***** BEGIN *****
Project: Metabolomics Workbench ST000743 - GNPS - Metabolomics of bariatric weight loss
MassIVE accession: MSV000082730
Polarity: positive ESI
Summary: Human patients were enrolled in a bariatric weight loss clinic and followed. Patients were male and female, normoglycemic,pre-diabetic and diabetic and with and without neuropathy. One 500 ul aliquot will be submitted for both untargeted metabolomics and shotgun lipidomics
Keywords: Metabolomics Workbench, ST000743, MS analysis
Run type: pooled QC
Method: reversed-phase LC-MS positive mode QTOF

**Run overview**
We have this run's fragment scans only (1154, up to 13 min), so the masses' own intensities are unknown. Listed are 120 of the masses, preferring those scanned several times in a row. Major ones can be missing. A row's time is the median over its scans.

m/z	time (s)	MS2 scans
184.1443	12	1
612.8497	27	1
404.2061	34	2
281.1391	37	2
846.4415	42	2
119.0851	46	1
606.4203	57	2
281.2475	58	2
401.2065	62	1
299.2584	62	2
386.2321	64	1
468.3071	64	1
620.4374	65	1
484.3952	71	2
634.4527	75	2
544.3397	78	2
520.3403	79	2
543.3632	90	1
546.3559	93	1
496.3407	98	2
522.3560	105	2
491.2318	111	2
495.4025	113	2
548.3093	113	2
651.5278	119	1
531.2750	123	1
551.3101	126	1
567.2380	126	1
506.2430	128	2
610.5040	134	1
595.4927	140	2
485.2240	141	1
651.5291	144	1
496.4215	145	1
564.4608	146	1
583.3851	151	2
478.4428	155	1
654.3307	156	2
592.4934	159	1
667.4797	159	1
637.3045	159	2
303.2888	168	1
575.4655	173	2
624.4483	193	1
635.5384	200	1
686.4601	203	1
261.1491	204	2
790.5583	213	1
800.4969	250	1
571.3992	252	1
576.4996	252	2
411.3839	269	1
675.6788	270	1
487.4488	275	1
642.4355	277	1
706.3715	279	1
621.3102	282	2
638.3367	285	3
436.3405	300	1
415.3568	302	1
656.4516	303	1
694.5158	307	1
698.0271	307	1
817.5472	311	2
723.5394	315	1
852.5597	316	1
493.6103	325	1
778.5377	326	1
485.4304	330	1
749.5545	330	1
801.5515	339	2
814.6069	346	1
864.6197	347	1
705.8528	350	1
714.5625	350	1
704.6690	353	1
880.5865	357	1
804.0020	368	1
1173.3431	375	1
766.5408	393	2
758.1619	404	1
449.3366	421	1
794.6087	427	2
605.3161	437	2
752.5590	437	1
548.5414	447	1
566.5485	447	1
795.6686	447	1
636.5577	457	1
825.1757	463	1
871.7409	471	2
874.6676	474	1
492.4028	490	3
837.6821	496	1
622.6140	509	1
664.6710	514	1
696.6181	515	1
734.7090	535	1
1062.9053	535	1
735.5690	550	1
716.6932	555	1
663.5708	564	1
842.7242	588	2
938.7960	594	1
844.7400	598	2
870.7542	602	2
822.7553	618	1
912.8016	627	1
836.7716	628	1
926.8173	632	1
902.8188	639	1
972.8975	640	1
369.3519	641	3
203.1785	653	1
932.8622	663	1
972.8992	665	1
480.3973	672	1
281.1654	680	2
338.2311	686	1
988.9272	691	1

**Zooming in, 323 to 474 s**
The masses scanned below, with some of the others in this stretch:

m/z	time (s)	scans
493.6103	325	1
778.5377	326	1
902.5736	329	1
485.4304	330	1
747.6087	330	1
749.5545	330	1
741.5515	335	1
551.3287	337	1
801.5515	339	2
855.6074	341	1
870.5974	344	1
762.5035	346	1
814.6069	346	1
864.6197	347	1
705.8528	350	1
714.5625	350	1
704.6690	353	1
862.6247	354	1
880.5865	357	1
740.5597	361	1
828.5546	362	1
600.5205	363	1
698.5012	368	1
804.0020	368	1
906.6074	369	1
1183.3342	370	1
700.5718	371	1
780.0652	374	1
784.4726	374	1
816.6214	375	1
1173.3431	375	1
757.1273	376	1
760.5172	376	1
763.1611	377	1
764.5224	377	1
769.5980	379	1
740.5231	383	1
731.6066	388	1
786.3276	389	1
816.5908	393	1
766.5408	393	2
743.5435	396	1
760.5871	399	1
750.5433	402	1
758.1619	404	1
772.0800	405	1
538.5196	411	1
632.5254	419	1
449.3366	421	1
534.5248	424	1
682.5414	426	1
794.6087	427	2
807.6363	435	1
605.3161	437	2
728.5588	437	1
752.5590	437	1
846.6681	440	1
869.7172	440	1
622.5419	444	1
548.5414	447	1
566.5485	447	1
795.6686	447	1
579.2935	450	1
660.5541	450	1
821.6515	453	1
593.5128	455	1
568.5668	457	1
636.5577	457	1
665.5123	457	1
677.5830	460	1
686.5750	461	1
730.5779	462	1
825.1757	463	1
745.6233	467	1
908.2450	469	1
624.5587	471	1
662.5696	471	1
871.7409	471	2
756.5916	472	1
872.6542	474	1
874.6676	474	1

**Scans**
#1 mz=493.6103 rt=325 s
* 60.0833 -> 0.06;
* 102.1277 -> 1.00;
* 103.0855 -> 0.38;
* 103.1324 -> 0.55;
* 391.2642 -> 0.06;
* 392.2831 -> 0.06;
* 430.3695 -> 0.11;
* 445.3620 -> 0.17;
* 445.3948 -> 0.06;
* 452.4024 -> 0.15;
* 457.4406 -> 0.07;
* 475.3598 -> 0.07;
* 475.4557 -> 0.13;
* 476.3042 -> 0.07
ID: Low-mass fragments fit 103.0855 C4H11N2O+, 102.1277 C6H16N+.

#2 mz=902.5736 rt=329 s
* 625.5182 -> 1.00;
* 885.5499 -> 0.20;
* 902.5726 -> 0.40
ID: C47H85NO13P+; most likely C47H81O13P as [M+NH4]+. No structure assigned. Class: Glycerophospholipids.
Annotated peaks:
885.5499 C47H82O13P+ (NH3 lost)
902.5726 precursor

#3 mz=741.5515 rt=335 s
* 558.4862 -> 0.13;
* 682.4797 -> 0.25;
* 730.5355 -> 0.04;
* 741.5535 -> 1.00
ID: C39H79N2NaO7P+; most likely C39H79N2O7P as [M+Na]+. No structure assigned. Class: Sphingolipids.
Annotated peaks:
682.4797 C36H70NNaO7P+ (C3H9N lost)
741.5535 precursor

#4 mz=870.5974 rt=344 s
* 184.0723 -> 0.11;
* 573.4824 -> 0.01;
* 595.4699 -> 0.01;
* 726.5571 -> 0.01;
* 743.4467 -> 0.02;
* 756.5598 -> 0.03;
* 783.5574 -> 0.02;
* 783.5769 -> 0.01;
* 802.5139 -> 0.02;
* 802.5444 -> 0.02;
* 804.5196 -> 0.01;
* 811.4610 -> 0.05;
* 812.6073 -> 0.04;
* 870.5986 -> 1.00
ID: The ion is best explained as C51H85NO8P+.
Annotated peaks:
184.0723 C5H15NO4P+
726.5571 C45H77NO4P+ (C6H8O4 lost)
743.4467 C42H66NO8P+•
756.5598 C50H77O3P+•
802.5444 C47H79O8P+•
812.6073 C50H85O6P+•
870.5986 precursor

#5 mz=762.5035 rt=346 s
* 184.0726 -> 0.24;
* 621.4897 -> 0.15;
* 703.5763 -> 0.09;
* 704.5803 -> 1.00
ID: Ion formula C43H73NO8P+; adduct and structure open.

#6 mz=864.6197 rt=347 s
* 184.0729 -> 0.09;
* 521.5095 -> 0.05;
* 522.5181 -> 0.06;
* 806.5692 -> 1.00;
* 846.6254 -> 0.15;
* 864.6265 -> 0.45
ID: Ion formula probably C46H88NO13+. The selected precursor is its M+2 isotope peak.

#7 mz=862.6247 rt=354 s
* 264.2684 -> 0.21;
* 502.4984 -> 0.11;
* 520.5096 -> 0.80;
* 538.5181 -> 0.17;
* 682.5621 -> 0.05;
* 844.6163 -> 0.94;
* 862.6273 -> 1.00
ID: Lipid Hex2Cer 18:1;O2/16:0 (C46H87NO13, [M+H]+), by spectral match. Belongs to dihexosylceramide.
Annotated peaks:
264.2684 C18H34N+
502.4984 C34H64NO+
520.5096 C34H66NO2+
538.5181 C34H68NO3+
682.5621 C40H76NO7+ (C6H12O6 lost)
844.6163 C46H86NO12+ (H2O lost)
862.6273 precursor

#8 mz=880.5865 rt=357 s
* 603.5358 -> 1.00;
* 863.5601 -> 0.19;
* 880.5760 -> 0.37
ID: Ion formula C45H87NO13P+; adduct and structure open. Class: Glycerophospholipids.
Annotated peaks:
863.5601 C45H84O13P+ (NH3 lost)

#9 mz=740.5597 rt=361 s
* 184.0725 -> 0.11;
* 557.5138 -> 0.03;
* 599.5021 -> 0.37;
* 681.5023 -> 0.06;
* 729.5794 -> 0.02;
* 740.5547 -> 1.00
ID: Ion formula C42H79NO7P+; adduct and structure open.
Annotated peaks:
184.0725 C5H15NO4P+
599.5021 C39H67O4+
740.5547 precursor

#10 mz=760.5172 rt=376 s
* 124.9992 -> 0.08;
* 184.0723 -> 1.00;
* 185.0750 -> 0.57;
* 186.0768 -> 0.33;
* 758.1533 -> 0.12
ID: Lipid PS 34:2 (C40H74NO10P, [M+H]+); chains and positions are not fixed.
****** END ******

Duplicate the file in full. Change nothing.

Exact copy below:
Project: Metabolomics Workbench ST000743 - GNPS - Metabolomics of bariatric weight loss
MassIVE accession: MSV000082730
Polarity: positive ESI
Summary: Human patients were enrolled in a bariatric weight loss clinic and followed. Patients were male and female, normoglycemic,pre-diabetic and diabetic and with and without neuropathy. One 500 ul aliquot will be submitted for both untargeted metabolomics and shotgun lipidomics
Keywords: Metabolomics Workbench, ST000743, MS analysis
Run type: pooled QC
Method: reversed-phase LC-MS positive mode QTOF

**Run overview**
We have this run's fragment scans only (1154, up to 13 min), so the masses' own intensities are unknown. Listed are 120 of the masses, preferring those scanned several times in a row. Major ones can be missing. A row's time is the median over its scans.

m/z	time (s)	MS2 scans
184.1443	12	1
612.8497	27	1
404.2061	34	2
281.1391	37	2
846.4415	42	2
119.0851	46	1
606.4203	57	2
281.2475	58	2
401.2065	62	1
299.2584	62	2
386.2321	64	1
468.3071	64	1
620.4374	65	1
484.3952	71	2
634.4527	75	2
544.3397	78	2
520.3403	79	2
543.3632	90	1
546.3559	93	1
496.3407	98	2
522.3560	105	2
491.2318	111	2
495.4025	113	2
548.3093	113	2
651.5278	119	1
531.2750	123	1
551.3101	126	1
567.2380	126	1
506.2430	128	2
610.5040	134	1
595.4927	140	2
485.2240	141	1
651.5291	144	1
496.4215	145	1
564.4608	146	1
583.3851	151	2
478.4428	155	1
654.3307	156	2
592.4934	159	1
667.4797	159	1
637.3045	159	2
303.2888	168	1
575.4655	173	2
624.4483	193	1
635.5384	200	1
686.4601	203	1
261.1491	204	2
790.5583	213	1
800.4969	250	1
571.3992	252	1
576.4996	252	2
411.3839	269	1
675.6788	270	1
487.4488	275	1
642.4355	277	1
706.3715	279	1
621.3102	282	2
638.3367	285	3
436.3405	300	1
415.3568	302	1
656.4516	303	1
694.5158	307	1
698.0271	307	1
817.5472	311	2
723.5394	315	1
852.5597	316	1
493.6103	325	1
778.5377	326	1
485.4304	330	1
749.5545	330	1
801.5515	339	2
814.6069	346	1
864.6197	347	1
705.8528	350	1
714.5625	350	1
704.6690	353	1
880.5865	357	1
804.0020	368	1
1173.3431	375	1
766.5408	393	2
758.1619	404	1
449.3366	421	1
794.6087	427	2
605.3161	437	2
752.5590	437	1
548.5414	447	1
566.5485	447	1
795.6686	447	1
636.5577	457	1
825.1757	463	1
871.7409	471	2
874.6676	474	1
492.4028	490	3
837.6821	496	1
622.6140	509	1
664.6710	514	1
696.6181	515	1
734.7090	535	1
1062.9053	535	1
735.5690	550	1
716.6932	555	1
663.5708	564	1
842.7242	588	2
938.7960	594	1
844.7400	598	2
870.7542	602	2
822.7553	618	1
912.8016	627	1
836.7716	628	1
926.8173	632	1
902.8188	639	1
972.8975	640	1
369.3519	641	3
203.1785	653	1
932.8622	663	1
972.8992	665	1
480.3973	672	1
281.1654	680	2
338.2311	686	1
988.9272	691	1

**Zooming in, 323 to 474 s**
The masses scanned below, with some of the others in this stretch:

m/z	time (s)	scans
493.6103	325	1
778.5377	326	1
902.5736	329	1
485.4304	330	1
747.6087	330	1
749.5545	330	1
741.5515	335	1
551.3287	337	1
801.5515	339	2
855.6074	341	1
870.5974	344	1
762.5035	346	1
814.6069	346	1
864.6197	347	1
705.8528	350	1
714.5625	350	1
704.6690	353	1
862.6247	354	1
880.5865	357	1
740.5597	361	1
828.5546	362	1
600.5205	363	1
698.5012	368	1
804.0020	368	1
906.6074	369	1
1183.3342	370	1
700.5718	371	1
780.0652	374	1
784.4726	374	1
816.6214	375	1
1173.3431	375	1
757.1273	376	1
760.5172	376	1
763.1611	377	1
764.5224	377	1
769.5980	379	1
740.5231	383	1
731.6066	388	1
786.3276	389	1
816.5908	393	1
766.5408	393	2
743.5435	396	1
760.5871	399	1
750.5433	402	1
758.1619	404	1
772.0800	405	1
538.5196	411	1
632.5254	419	1
449.3366	421	1
534.5248	424	1
682.5414	426	1
794.6087	427	2
807.6363	435	1
605.3161	437	2
728.5588	437	1
752.5590	437	1
846.6681	440	1
869.7172	440	1
622.5419	444	1
548.5414	447	1
566.5485	447	1
795.6686	447	1
579.2935	450	1
660.5541	450	1
821.6515	453	1
593.5128	455	1
568.5668	457	1
636.5577	457	1
665.5123	457	1
677.5830	460	1
686.5750	461	1
730.5779	462	1
825.1757	463	1
745.6233	467	1
908.2450	469	1
624.5587	471	1
662.5696	471	1
871.7409	471	2
756.5916	472	1
872.6542	474	1
874.6676	474	1

**Scans**
#1 mz=493.6103 rt=325 s
* 60.0833 -> 0.06;
* 102.1277 -> 1.00;
* 103.0855 -> 0.38;
* 103.1324 -> 0.55;
* 391.2642 -> 0.06;
* 392.2831 -> 0.06;
* 430.3695 -> 0.11;
* 445.3620 -> 0.17;
* 445.3948 -> 0.06;
* 452.4024 -> 0.15;
* 457.4406 -> 0.07;
* 475.3598 -> 0.07;
* 475.4557 -> 0.13;
* 476.3042 -> 0.07
ID: Low-mass fragments fit 103.0855 C4H11N2O+, 102.1277 C6H16N+.

#2 mz=902.5736 rt=329 s
* 625.5182 -> 1.00;
* 885.5499 -> 0.20;
* 902.5726 -> 0.40
ID: C47H85NO13P+; most likely C47H81O13P as [M+NH4]+. No structure assigned. Class: Glycerophospholipids.
Annotated peaks:
885.5499 C47H82O13P+ (NH3 lost)
902.5726 precursor

#3 mz=741.5515 rt=335 s
* 558.4862 -> 0.13;
* 682.4797 -> 0.25;
* 730.5355 -> 0.04;
* 741.5535 -> 1.00
ID: C39H79N2NaO7P+; most likely C39H79N2O7P as [M+Na]+. No structure assigned. Class: Sphingolipids.
Annotated peaks:
682.4797 C36H70NNaO7P+ (C3H9N lost)
741.5535 precursor

#4 mz=870.5974 rt=344 s
* 184.0723 -> 0.11;
* 573.4824 -> 0.01;
* 595.4699 -> 0.01;
* 726.5571 -> 0.01;
* 743.4467 -> 0.02;
* 756.5598 -> 0.03;
* 783.5574 -> 0.02;
* 783.5769 -> 0.01;
* 802.5139 -> 0.02;
* 802.5444 -> 0.02;
* 804.5196 -> 0.01;
* 811.4610 -> 0.05;
* 812.6073 -> 0.04;
* 870.5986 -> 1.00
ID: The ion is best explained as C51H85NO8P+.
Annotated peaks:
184.0723 C5H15NO4P+
726.5571 C45H77NO4P+ (C6H8O4 lost)
743.4467 C42H66NO8P+•
756.5598 C50H77O3P+•
802.5444 C47H79O8P+•
812.6073 C50H85O6P+•
870.5986 precursor

#5 mz=762.5035 rt=346 s
* 184.0726 -> 0.24;
* 621.4897 -> 0.15;
* 703.5763 -> 0.09;
* 704.5803 -> 1.00
ID: Ion formula C43H73NO8P+; adduct and structure open.

#6 mz=864.6197 rt=347 s
* 184.0729 -> 0.09;
* 521.5095 -> 0.05;
* 522.5181 -> 0.06;
* 806.5692 -> 1.00;
* 846.6254 -> 0.15;
* 864.6265 -> 0.45
ID: Ion formula probably C46H88NO13+. The selected precursor is its M+2 isotope peak.

#7 mz=862.6247 rt=354 s
* 264.2684 -> 0.21;
* 502.4984 -> 0.11;
* 520.5096 -> 0.80;
* 538.5181 -> 0.17;
* 682.5621 -> 0.05;
* 844.6163 -> 0.94;
* 862.6273 -> 1.00
ID: Lipid Hex2Cer 18:1;O2/16:0 (C46H87NO13, [M+H]+), by spectral match. Belongs to dihexosylceramide.
Annotated peaks:
264.2684 C18H34N+
502.4984 C34H64NO+
520.5096 C34H66NO2+
538.5181 C34H68NO3+
682.5621 C40H76NO7+ (C6H12O6 lost)
844.6163 C46H86NO12+ (H2O lost)
862.6273 precursor

#8 mz=880.5865 rt=357 s
* 603.5358 -> 1.00;
* 863.5601 -> 0.19;
* 880.5760 -> 0.37
ID: Ion formula C45H87NO13P+; adduct and structure open. Class: Glycerophospholipids.
Annotated peaks:
863.5601 C45H84O13P+ (NH3 lost)

#9 mz=740.5597 rt=361 s
* 184.0725 -> 0.11;
* 557.5138 -> 0.03;
* 599.5021 -> 0.37;
* 681.5023 -> 0.06;
* 729.5794 -> 0.02;
* 740.5547 -> 1.00
ID: Ion formula C42H79NO7P+; adduct and structure open.
Annotated peaks:
184.0725 C5H15NO4P+
599.5021 C39H67O4+
740.5547 precursor

#10 mz=760.5172 rt=376 s
* 124.9992 -> 0.08;
* 184.0723 -> 1.00;
* 185.0750 -> 0.57;
* 186.0768 -> 0.33;
* 758.1533 -> 0.12
ID: Lipid PS 34:2 (C40H74NO10P, [M+H]+); chains and positions are not fixed.